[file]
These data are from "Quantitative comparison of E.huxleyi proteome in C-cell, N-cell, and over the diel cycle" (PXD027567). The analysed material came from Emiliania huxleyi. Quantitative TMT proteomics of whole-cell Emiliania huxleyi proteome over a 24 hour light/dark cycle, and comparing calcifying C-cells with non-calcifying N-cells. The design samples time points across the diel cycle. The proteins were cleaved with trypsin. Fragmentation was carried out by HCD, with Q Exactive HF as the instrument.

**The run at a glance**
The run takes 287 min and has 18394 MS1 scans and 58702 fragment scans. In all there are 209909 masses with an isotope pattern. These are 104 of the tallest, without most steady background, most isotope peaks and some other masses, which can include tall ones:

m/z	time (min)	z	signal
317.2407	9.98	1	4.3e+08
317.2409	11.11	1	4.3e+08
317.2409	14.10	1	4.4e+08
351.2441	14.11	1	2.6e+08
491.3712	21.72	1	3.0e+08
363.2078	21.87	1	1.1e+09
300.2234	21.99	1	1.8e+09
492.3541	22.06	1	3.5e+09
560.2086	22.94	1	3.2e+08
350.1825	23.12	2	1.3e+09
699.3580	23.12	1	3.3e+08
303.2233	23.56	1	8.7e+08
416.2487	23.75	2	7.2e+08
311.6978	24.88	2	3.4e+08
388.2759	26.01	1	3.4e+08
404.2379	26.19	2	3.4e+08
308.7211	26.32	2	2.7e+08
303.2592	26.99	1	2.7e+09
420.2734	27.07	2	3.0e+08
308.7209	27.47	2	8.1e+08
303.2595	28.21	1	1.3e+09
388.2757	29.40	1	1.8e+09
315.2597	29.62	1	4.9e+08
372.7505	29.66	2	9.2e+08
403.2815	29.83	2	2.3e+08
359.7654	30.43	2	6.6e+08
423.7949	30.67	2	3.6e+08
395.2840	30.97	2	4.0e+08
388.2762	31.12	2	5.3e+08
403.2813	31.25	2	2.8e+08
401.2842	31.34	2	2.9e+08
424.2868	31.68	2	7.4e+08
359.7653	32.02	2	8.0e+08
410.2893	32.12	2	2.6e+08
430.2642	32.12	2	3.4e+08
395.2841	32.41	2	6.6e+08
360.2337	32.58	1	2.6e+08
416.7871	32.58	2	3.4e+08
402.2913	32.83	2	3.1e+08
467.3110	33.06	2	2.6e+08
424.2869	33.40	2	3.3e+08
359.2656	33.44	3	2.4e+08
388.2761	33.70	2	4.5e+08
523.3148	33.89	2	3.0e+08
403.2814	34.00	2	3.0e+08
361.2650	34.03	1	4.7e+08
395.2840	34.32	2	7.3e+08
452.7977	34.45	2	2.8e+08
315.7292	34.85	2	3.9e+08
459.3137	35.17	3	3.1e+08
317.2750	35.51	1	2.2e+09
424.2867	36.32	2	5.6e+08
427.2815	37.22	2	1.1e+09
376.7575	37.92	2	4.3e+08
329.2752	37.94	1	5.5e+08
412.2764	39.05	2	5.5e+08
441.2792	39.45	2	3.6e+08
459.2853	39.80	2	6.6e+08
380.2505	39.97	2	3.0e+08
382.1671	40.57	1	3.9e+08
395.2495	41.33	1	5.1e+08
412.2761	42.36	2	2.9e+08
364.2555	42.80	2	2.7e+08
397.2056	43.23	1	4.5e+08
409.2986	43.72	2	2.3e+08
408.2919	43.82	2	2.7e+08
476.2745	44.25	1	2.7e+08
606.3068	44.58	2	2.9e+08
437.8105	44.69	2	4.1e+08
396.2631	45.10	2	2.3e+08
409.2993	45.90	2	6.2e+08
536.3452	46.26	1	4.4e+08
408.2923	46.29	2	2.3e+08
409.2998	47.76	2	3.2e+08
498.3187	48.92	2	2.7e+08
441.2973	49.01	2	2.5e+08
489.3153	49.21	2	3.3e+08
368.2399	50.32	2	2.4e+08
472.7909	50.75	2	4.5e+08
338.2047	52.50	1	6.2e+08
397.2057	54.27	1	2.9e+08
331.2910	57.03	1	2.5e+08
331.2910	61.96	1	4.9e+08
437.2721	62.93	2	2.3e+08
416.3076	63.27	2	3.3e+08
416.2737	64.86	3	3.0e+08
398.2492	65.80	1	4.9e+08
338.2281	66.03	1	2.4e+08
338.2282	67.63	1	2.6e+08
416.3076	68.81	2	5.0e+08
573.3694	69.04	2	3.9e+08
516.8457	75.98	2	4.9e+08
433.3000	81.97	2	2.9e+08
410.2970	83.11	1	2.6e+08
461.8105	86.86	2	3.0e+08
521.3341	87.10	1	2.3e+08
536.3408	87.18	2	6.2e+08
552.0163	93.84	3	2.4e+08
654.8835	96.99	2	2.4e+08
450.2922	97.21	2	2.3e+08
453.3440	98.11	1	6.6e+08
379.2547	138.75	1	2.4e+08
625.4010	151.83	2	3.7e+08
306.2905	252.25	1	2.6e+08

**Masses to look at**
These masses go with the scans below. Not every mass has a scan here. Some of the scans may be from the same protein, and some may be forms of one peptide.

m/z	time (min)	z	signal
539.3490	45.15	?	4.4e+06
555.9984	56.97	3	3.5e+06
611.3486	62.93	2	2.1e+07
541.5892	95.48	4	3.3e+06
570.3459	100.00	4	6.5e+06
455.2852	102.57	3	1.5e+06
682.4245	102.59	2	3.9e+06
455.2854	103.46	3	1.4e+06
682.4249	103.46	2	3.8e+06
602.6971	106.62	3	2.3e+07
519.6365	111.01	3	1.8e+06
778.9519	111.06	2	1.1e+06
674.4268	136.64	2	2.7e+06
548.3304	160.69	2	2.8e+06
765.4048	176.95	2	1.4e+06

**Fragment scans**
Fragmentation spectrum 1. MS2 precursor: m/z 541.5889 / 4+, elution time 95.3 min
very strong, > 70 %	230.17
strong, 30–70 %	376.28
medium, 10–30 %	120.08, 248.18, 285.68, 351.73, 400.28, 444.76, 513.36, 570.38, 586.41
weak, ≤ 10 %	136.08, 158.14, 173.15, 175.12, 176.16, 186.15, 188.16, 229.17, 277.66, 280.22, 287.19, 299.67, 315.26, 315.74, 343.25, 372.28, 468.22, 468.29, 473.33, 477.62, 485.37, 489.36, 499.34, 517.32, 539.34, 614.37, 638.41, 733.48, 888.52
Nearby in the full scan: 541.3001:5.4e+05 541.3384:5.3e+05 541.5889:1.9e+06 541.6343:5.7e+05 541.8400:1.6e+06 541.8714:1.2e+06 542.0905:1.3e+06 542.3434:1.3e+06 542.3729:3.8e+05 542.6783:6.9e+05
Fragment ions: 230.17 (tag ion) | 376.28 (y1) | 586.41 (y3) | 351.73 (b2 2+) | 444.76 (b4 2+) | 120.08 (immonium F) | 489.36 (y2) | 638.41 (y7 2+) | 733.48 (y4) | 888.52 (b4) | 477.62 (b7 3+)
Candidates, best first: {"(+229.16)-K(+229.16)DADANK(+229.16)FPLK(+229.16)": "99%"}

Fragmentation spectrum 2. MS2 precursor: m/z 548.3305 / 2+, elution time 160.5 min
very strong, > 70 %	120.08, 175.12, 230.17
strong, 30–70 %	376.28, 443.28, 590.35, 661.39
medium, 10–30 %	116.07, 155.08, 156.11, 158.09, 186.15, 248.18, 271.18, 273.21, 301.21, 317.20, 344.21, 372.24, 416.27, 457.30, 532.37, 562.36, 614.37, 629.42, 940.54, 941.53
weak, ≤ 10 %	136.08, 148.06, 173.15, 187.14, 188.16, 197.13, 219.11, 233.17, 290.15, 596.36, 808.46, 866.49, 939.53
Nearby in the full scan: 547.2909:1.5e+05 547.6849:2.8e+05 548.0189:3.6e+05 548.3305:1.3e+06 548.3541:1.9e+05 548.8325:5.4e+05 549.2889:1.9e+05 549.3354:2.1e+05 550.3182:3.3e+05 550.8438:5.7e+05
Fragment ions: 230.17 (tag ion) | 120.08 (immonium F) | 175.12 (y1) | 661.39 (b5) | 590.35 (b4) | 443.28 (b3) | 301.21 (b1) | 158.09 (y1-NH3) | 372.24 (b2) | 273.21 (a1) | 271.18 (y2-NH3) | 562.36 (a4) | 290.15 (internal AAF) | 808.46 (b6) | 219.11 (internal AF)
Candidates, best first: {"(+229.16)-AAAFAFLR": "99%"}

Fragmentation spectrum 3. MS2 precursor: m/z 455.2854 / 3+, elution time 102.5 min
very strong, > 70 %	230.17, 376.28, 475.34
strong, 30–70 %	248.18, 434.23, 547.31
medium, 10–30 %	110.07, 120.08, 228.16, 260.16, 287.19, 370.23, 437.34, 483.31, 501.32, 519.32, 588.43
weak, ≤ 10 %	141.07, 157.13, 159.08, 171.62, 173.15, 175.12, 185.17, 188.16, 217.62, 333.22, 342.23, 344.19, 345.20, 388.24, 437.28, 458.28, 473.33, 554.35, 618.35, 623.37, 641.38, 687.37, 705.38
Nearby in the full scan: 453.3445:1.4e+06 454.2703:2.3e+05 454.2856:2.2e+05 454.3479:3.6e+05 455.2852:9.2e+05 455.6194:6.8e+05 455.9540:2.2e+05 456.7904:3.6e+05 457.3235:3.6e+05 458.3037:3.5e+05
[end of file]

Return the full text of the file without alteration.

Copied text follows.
These data are from "Quantitative comparison of E.huxleyi proteome in C-cell, N-cell, and over the diel cycle" (PXD027567). The analysed material came from Emiliania huxleyi. Quantitative TMT proteomics of whole-cell Emiliania huxleyi proteome over a 24 hour light/dark cycle, and comparing calcifying C-cells with non-calcifying N-cells. The design samples time points across the diel cycle. The proteins were cleaved with trypsin. Fragmentation was carried out by HCD, with Q Exactive HF as the instrument.

**The run at a glance**
The run takes 287 min and has 18394 MS1 scans and 58702 fragment scans. In all there are 209909 masses with an isotope pattern. These are 104 of the tallest, without most steady background, most isotope peaks and some other masses, which can include tall ones:

m/z	time (min)	z	signal
317.2407	9.98	1	4.3e+08
317.2409	11.11	1	4.3e+08
317.2409	14.10	1	4.4e+08
351.2441	14.11	1	2.6e+08
491.3712	21.72	1	3.0e+08
363.2078	21.87	1	1.1e+09
300.2234	21.99	1	1.8e+09
492.3541	22.06	1	3.5e+09
560.2086	22.94	1	3.2e+08
350.1825	23.12	2	1.3e+09
699.3580	23.12	1	3.3e+08
303.2233	23.56	1	8.7e+08
416.2487	23.75	2	7.2e+08
311.6978	24.88	2	3.4e+08
388.2759	26.01	1	3.4e+08
404.2379	26.19	2	3.4e+08
308.7211	26.32	2	2.7e+08
303.2592	26.99	1	2.7e+09
420.2734	27.07	2	3.0e+08
308.7209	27.47	2	8.1e+08
303.2595	28.21	1	1.3e+09
388.2757	29.40	1	1.8e+09
315.2597	29.62	1	4.9e+08
372.7505	29.66	2	9.2e+08
403.2815	29.83	2	2.3e+08
359.7654	30.43	2	6.6e+08
423.7949	30.67	2	3.6e+08
395.2840	30.97	2	4.0e+08
388.2762	31.12	2	5.3e+08
403.2813	31.25	2	2.8e+08
401.2842	31.34	2	2.9e+08
424.2868	31.68	2	7.4e+08
359.7653	32.02	2	8.0e+08
410.2893	32.12	2	2.6e+08
430.2642	32.12	2	3.4e+08
395.2841	32.41	2	6.6e+08
360.2337	32.58	1	2.6e+08
416.7871	32.58	2	3.4e+08
402.2913	32.83	2	3.1e+08
467.3110	33.06	2	2.6e+08
424.2869	33.40	2	3.3e+08
359.2656	33.44	3	2.4e+08
388.2761	33.70	2	4.5e+08
523.3148	33.89	2	3.0e+08
403.2814	34.00	2	3.0e+08
361.2650	34.03	1	4.7e+08
395.2840	34.32	2	7.3e+08
452.7977	34.45	2	2.8e+08
315.7292	34.85	2	3.9e+08
459.3137	35.17	3	3.1e+08
317.2750	35.51	1	2.2e+09
424.2867	36.32	2	5.6e+08
427.2815	37.22	2	1.1e+09
376.7575	37.92	2	4.3e+08
329.2752	37.94	1	5.5e+08
412.2764	39.05	2	5.5e+08
441.2792	39.45	2	3.6e+08
459.2853	39.80	2	6.6e+08
380.2505	39.97	2	3.0e+08
382.1671	40.57	1	3.9e+08
395.2495	41.33	1	5.1e+08
412.2761	42.36	2	2.9e+08
364.2555	42.80	2	2.7e+08
397.2056	43.23	1	4.5e+08
409.2986	43.72	2	2.3e+08
408.2919	43.82	2	2.7e+08
476.2745	44.25	1	2.7e+08
606.3068	44.58	2	2.9e+08
437.8105	44.69	2	4.1e+08
396.2631	45.10	2	2.3e+08
409.2993	45.90	2	6.2e+08
536.3452	46.26	1	4.4e+08
408.2923	46.29	2	2.3e+08
409.2998	47.76	2	3.2e+08
498.3187	48.92	2	2.7e+08
441.2973	49.01	2	2.5e+08
489.3153	49.21	2	3.3e+08
368.2399	50.32	2	2.4e+08
472.7909	50.75	2	4.5e+08
338.2047	52.50	1	6.2e+08
397.2057	54.27	1	2.9e+08
331.2910	57.03	1	2.5e+08
331.2910	61.96	1	4.9e+08
437.2721	62.93	2	2.3e+08
416.3076	63.27	2	3.3e+08
416.2737	64.86	3	3.0e+08
398.2492	65.80	1	4.9e+08
338.2281	66.03	1	2.4e+08
338.2282	67.63	1	2.6e+08
416.3076	68.81	2	5.0e+08
573.3694	69.04	2	3.9e+08
516.8457	75.98	2	4.9e+08
433.3000	81.97	2	2.9e+08
410.2970	83.11	1	2.6e+08
461.8105	86.86	2	3.0e+08
521.3341	87.10	1	2.3e+08
536.3408	87.18	2	6.2e+08
552.0163	93.84	3	2.4e+08
654.8835	96.99	2	2.4e+08
450.2922	97.21	2	2.3e+08
453.3440	98.11	1	6.6e+08
379.2547	138.75	1	2.4e+08
625.4010	151.83	2	3.7e+08
306.2905	252.25	1	2.6e+08

**Masses to look at**
These masses go with the scans below. Not every mass has a scan here. Some of the scans may be from the same protein, and some may be forms of one peptide.

m/z	time (min)	z	signal
539.3490	45.15	?	4.4e+06
555.9984	56.97	3	3.5e+06
611.3486	62.93	2	2.1e+07
541.5892	95.48	4	3.3e+06
570.3459	100.00	4	6.5e+06
455.2852	102.57	3	1.5e+06
682.4245	102.59	2	3.9e+06
455.2854	103.46	3	1.4e+06
682.4249	103.46	2	3.8e+06
602.6971	106.62	3	2.3e+07
519.6365	111.01	3	1.8e+06
778.9519	111.06	2	1.1e+06
674.4268	136.64	2	2.7e+06
548.3304	160.69	2	2.8e+06
765.4048	176.95	2	1.4e+06

**Fragment scans**
Fragmentation spectrum 1. MS2 precursor: m/z 541.5889 / 4+, elution time 95.3 min
very strong, > 70 %	230.17
strong, 30–70 %	376.28
medium, 10–30 %	120.08, 248.18, 285.68, 351.73, 400.28, 444.76, 513.36, 570.38, 586.41
weak, ≤ 10 %	136.08, 158.14, 173.15, 175.12, 176.16, 186.15, 188.16, 229.17, 277.66, 280.22, 287.19, 299.67, 315.26, 315.74, 343.25, 372.28, 468.22, 468.29, 473.33, 477.62, 485.37, 489.36, 499.34, 517.32, 539.34, 614.37, 638.41, 733.48, 888.52
Nearby in the full scan: 541.3001:5.4e+05 541.3384:5.3e+05 541.5889:1.9e+06 541.6343:5.7e+05 541.8400:1.6e+06 541.8714:1.2e+06 542.0905:1.3e+06 542.3434:1.3e+06 542.3729:3.8e+05 542.6783:6.9e+05
Fragment ions: 230.17 (tag ion) | 376.28 (y1) | 586.41 (y3) | 351.73 (b2 2+) | 444.76 (b4 2+) | 120.08 (immonium F) | 489.36 (y2) | 638.41 (y7 2+) | 733.48 (y4) | 888.52 (b4) | 477.62 (b7 3+)
Candidates, best first: {"(+229.16)-K(+229.16)DADANK(+229.16)FPLK(+229.16)": "99%"}

Fragmentation spectrum 2. MS2 precursor: m/z 548.3305 / 2+, elution time 160.5 min
very strong, > 70 %	120.08, 175.12, 230.17
strong, 30–70 %	376.28, 443.28, 590.35, 661.39
medium, 10–30 %	116.07, 155.08, 156.11, 158.09, 186.15, 248.18, 271.18, 273.21, 301.21, 317.20, 344.21, 372.24, 416.27, 457.30, 532.37, 562.36, 614.37, 629.42, 940.54, 941.53
weak, ≤ 10 %	136.08, 148.06, 173.15, 187.14, 188.16, 197.13, 219.11, 233.17, 290.15, 596.36, 808.46, 866.49, 939.53
Nearby in the full scan: 547.2909:1.5e+05 547.6849:2.8e+05 548.0189:3.6e+05 548.3305:1.3e+06 548.3541:1.9e+05 548.8325:5.4e+05 549.2889:1.9e+05 549.3354:2.1e+05 550.3182:3.3e+05 550.8438:5.7e+05
Fragment ions: 230.17 (tag ion) | 120.08 (immonium F) | 175.12 (y1) | 661.39 (b5) | 590.35 (b4) | 443.28 (b3) | 301.21 (b1) | 158.09 (y1-NH3) | 372.24 (b2) | 273.21 (a1) | 271.18 (y2-NH3) | 562.36 (a4) | 290.15 (internal AAF) | 808.46 (b6) | 219.11 (internal AF)
Candidates, best first: {"(+229.16)-AAAFAFLR": "99%"}

Fragmentation spectrum 3. MS2 precursor: m/z 455.2854 / 3+, elution time 102.5 min
very strong, > 70 %	230.17, 376.28, 475.34
strong, 30–70 %	248.18, 434.23, 547.31
medium, 10–30 %	110.07, 120.08, 228.16, 260.16, 287.19, 370.23, 437.34, 483.31, 501.32, 519.32, 588.43
weak, ≤ 10 %	141.07, 157.13, 159.08, 171.62, 173.15, 175.12, 185.17, 188.16, 217.62, 333.22, 342.23, 344.19, 345.20, 388.24, 437.28, 458.28, 473.33, 554.35, 618.35, 623.37, 641.38, 687.37, 705.38
Nearby in the full scan: 453.3445:1.4e+06 454.2703:2.3e+05 454.2856:2.2e+05 454.3479:3.6e+05 455.2852:9.2e+05 455.6194:6.8e+05 455.9540:2.2e+05 456.7904:3.6e+05 457.3235:3.6e+05 458.3037:3.5e+05